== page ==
Data processing

Data were collected by face-to-face interviews at the household of eligible individuals, by a team of interviewers who had been trained previously. Before typing data (double-entry), the quality-control was assessed by replicating 12.5% of the interviews, using Kappa statistics to assess reliability. The Kappa coefficient was > 0.80.

Statistical analysis

The specific prevalence of LCP according to gender and age groups were calculated by points and 95% confidence intervals. The prevalence of the outcome was also estimated, according to sociodemographic, behavioral and health-related variables. Poisson regression19 was used to estimate prevalence ratios (PRs). Crude analyses were performed initially, and the variables with p-values ≤ 0.25 for the Wald statistic were selected for inclusion in the multivariate models. Following this, PRs were calculated separately in three models that, respectively, contained sociodemographic, behavioral and health-related variables. After simultaneously adjusted for, the variables that within each of these groups presented p-values < 0.05 for Wald statistic were considered independently associated with the outcome. Linear trend tests were run for PRs in variables with more than two categories. All the analyses were run in Stata10. The design effect (deff) was considered (survey commands family).

Ethical issues

The EPIDCV Project was approved by the Research Ethics Committee of the Ribeirao Preto Nursing School, University of Sao Paulo, under the protocol no. 0725/2006. All the participants signed a free and informed consent statement, in conformity with the recommendations of Resolution no. 196/96 of the National Health Council.


Table 1 presents the sample characteristics, according to sociodemographic variables. Most participants had high schooling, were inserted in the work market and were living with a partner. Table 2 shows that the prevalence of LCP had a direct relation with age, in both gender, and was of greater magnitude among females. The design effect was 2.53977. In relation to sociodemographic variables (Table 3), it was observed that schooling presented inverse relation with the outcome, and that the prevalence of LCP reached higher magnitude among individuals without a partner and among those who had no employment. Adjusted PRs depicted positive and independent association with LCP for female gender, whereas schooling and employment presented negative associations with the outcome. PRs into categories of schooling showed linear trend (p < 0.01). In relation to behavioral variables (Table 4), higher- magnitude prevalence of LCP was observed among participants with lower metabolic waste, those with lower daily mean of sitting time (min/day), those who achieved higher values for AUDIT scores, and those who had been smokers for longer times. In the adjusted model, only daily mean of sitting time PRs showed an independent and negative effect related to the outcome. In relation to health-related variables (Table 5), higher-magnitude prevalence was observed among participants diagnosed as having diabetes, hypertension and ischemic heart disease, and also among those who presented higher levels of fibrinogen and total cholesterol. Participants using CNS medications presented higher prevalence of LCP, in comparison with those who were not making use of this group of medications. The prevalence of LCP into categories of health status compared to friends suggested linear gradient. Adjusted PRs into this group exhibited a positive and independent effect related to the outcome for diabetes, fibrinogen and self-reported health status. PRs into categories of health status presented linear trend (p-value < 0.01).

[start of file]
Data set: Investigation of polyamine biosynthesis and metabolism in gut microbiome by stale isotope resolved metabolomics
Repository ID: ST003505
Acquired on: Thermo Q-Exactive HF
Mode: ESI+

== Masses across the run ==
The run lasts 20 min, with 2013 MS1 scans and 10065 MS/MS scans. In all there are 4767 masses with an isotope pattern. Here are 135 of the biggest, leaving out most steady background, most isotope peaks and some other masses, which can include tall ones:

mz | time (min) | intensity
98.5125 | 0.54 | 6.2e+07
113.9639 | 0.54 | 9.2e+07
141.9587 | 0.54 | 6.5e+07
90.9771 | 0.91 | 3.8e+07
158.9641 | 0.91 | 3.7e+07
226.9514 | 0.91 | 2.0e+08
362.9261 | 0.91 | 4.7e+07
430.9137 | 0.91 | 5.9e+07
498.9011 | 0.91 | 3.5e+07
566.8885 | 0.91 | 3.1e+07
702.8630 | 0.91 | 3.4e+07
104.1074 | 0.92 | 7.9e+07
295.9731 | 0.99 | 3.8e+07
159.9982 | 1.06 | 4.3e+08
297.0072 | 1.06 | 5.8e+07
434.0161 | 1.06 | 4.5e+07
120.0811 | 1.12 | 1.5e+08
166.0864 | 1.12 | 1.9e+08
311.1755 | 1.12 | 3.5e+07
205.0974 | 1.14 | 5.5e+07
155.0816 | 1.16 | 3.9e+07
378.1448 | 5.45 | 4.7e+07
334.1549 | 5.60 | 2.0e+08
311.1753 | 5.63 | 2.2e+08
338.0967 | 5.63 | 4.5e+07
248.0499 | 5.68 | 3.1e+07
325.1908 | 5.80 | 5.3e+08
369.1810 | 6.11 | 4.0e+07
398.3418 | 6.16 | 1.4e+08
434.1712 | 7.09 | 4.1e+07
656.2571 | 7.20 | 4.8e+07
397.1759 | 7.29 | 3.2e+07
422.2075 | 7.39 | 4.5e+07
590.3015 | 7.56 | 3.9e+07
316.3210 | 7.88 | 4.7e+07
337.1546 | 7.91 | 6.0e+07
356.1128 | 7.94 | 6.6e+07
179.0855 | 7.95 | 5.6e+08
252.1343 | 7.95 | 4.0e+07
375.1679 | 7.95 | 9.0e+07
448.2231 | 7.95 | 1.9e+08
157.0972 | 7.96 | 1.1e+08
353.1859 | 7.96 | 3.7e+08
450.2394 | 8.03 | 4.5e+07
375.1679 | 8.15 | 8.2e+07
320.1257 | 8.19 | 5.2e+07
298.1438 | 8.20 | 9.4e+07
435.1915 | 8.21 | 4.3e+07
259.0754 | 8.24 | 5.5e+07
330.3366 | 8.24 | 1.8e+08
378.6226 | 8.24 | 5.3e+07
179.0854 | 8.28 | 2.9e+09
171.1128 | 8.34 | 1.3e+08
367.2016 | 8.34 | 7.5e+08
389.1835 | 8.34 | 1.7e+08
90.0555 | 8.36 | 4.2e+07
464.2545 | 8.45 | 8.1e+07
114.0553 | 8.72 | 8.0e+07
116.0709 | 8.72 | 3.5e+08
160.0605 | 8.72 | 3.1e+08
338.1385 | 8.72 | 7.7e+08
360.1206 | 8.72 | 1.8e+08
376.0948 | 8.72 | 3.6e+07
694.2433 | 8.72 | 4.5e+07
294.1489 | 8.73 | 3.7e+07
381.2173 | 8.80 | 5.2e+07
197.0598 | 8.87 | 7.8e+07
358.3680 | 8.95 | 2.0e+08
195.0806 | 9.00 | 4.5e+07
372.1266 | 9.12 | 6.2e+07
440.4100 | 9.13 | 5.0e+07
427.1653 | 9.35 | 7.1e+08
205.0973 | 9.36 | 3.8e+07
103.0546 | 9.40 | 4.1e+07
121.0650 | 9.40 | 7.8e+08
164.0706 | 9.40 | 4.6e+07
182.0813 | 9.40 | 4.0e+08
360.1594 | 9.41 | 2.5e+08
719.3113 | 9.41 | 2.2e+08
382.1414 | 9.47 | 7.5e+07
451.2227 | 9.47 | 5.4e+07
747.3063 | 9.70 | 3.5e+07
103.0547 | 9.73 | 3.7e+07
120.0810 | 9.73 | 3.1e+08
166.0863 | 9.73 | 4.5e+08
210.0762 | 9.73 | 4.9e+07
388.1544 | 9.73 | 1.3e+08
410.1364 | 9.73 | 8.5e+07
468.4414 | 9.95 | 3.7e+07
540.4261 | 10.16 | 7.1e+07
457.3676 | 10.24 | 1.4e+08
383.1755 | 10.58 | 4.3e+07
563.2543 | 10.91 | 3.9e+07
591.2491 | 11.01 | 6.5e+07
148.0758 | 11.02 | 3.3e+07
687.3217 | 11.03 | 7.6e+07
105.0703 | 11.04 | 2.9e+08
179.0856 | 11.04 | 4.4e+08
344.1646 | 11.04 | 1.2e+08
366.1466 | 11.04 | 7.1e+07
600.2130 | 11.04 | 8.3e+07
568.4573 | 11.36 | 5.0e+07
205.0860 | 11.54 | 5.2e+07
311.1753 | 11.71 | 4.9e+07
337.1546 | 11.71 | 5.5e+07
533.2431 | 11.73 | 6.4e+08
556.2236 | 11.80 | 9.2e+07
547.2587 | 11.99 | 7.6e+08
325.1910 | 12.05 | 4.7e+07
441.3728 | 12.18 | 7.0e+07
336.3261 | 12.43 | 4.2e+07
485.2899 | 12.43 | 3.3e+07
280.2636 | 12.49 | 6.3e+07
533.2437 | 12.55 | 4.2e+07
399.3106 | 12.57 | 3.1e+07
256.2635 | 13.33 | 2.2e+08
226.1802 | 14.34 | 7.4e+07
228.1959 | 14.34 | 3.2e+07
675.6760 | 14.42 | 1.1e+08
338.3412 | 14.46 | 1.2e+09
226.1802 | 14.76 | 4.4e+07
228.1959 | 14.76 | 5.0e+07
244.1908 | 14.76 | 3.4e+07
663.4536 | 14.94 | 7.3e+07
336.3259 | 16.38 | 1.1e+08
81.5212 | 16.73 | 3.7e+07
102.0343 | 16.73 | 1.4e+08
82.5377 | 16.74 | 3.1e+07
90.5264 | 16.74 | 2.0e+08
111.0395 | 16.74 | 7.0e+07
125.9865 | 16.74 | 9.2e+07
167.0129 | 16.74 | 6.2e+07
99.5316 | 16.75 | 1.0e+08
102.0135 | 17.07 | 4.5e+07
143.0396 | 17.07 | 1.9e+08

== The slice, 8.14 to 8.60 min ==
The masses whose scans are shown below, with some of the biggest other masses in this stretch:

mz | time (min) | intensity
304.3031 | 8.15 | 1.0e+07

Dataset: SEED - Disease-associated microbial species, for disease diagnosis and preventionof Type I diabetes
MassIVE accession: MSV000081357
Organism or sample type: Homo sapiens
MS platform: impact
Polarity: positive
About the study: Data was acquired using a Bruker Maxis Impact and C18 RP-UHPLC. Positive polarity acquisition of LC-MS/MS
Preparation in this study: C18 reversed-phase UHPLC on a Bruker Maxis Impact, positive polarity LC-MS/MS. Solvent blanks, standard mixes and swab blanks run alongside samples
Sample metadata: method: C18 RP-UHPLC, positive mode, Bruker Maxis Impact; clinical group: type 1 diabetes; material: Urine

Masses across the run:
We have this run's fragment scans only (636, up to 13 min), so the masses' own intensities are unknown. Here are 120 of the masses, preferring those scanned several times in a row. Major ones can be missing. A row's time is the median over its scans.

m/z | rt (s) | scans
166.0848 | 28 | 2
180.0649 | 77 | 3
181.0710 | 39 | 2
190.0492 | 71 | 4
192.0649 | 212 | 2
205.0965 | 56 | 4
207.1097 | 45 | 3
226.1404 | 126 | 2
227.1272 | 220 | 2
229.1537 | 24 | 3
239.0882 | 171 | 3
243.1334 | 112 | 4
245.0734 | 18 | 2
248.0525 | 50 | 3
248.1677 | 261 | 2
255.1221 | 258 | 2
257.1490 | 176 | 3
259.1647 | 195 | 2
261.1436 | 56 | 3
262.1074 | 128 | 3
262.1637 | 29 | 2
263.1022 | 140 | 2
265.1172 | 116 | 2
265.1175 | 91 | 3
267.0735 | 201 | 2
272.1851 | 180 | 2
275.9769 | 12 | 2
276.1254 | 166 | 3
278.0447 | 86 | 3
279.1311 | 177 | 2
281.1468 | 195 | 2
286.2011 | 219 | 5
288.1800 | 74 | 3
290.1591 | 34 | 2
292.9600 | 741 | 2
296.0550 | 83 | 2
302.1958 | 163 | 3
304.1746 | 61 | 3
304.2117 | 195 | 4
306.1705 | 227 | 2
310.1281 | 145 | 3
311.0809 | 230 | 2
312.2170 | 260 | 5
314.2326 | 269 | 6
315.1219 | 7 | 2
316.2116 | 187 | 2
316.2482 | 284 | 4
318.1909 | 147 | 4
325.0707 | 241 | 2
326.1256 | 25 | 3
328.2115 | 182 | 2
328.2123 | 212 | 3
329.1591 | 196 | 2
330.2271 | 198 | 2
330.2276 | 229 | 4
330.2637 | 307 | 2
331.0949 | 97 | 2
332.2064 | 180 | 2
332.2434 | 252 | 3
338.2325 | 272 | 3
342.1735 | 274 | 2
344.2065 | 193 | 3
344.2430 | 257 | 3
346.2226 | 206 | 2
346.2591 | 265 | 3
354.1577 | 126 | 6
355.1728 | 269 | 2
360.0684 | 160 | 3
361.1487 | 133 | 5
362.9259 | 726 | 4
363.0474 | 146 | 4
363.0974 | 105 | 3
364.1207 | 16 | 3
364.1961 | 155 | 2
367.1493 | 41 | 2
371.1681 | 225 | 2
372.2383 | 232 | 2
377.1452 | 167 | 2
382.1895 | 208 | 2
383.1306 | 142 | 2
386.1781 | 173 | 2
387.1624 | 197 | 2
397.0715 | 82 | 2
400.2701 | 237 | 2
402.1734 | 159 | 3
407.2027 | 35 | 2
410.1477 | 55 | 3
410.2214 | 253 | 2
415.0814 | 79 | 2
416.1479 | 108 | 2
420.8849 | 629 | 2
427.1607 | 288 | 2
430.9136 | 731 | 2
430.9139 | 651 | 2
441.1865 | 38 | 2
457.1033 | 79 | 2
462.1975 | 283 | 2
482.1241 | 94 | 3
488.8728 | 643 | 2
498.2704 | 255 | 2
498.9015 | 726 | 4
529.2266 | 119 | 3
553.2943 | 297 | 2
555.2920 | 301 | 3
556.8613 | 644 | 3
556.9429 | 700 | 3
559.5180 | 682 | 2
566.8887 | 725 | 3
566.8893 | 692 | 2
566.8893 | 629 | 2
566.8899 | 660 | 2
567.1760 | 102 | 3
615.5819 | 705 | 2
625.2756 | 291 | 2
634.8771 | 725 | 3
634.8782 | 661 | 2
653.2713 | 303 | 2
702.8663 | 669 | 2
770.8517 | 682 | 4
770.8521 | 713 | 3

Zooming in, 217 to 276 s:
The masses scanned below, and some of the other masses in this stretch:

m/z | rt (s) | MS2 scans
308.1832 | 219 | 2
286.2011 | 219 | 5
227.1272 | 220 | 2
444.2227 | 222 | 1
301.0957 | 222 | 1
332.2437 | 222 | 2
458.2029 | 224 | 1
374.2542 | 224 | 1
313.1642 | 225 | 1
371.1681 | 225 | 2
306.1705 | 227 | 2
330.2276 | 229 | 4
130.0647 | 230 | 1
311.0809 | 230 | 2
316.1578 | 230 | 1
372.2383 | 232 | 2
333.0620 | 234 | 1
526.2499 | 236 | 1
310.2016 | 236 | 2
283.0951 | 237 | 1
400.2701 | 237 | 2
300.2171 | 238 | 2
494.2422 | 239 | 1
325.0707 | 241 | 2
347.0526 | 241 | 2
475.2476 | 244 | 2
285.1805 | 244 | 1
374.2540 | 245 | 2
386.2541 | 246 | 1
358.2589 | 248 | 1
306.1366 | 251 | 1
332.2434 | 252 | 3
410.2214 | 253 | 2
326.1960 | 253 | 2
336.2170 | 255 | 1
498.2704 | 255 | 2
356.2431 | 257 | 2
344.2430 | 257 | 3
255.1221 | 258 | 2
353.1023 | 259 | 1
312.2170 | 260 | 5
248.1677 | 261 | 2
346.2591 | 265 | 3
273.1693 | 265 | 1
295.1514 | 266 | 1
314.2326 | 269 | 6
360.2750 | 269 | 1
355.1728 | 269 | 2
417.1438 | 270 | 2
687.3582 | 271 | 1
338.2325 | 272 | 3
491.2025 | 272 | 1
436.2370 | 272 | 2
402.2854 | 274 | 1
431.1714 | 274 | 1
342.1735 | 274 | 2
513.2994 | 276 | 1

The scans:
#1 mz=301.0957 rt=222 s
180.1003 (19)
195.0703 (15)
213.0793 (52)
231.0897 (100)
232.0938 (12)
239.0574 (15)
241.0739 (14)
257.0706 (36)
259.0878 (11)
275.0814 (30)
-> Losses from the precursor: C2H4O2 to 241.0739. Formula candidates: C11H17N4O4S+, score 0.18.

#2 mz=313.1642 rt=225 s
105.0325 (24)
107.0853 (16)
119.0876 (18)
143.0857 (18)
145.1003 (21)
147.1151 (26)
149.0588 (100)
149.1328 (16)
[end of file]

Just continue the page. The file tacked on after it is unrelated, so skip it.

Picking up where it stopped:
Table 1 Demographic characteristics of the study sample. Ribeirao Preto, SP, Brazil, 2007. EPIDCV Project. 

Nw % 95%CI
 Male 995.70 40.30 37.21-43.36
 Female 1,475.00 59.70 56.64-62.69
Age groups
 30-39 years 661.30 26.76 23.40-30.42
 40-49 years 765.70 30.99 28.30-33.81
 50-59 years 507.30 20.53 18.26-23.00
 ≥ 60 years 536.60 21.72 18.85-24.89
 0-3 years 343.80 14.06 11.52-17.05
 4-7 years 739.80 30.25 26.60-34.16
 8-11 years 821.50 33.59 30.34-37.00
 ≥ 12 years 540.80 22.11 17.03-28.19
Individual income (in R$)
 No income 848.90 34.35 31.60-37.21
 1st tertile ( ≥ 50.00 ≤ 700.00) 549.70 22.25 19.28-25.53
 2nd tertile (> 700.00 ≤ 1,400.00) 506.00 20.48 17.99-23.20
 3rd tertile (> 1,400.00) 566.40 22.92 19.25-27.06
Marital status
 Without partner 824.80 33.38 30.07-36.86
 With partner 1,646.00 66.62 63.14-69.93
 No 847.80 34.31 31.55-37.17
 Yes 1,623.00 65.69 62.83-68.45

Table 2 Cognitive performance prevalence according age and gender. Ribeirao Preto-SP, Brazil, 2007. EPIDCV Project. 

Age groups Male (nw = 995.7)* Female (nw = 1,475.0)*
> 25% [95%CI] ≤ 25% [95%CI] > 25% [95%CI] ≤ 25% [95%CI]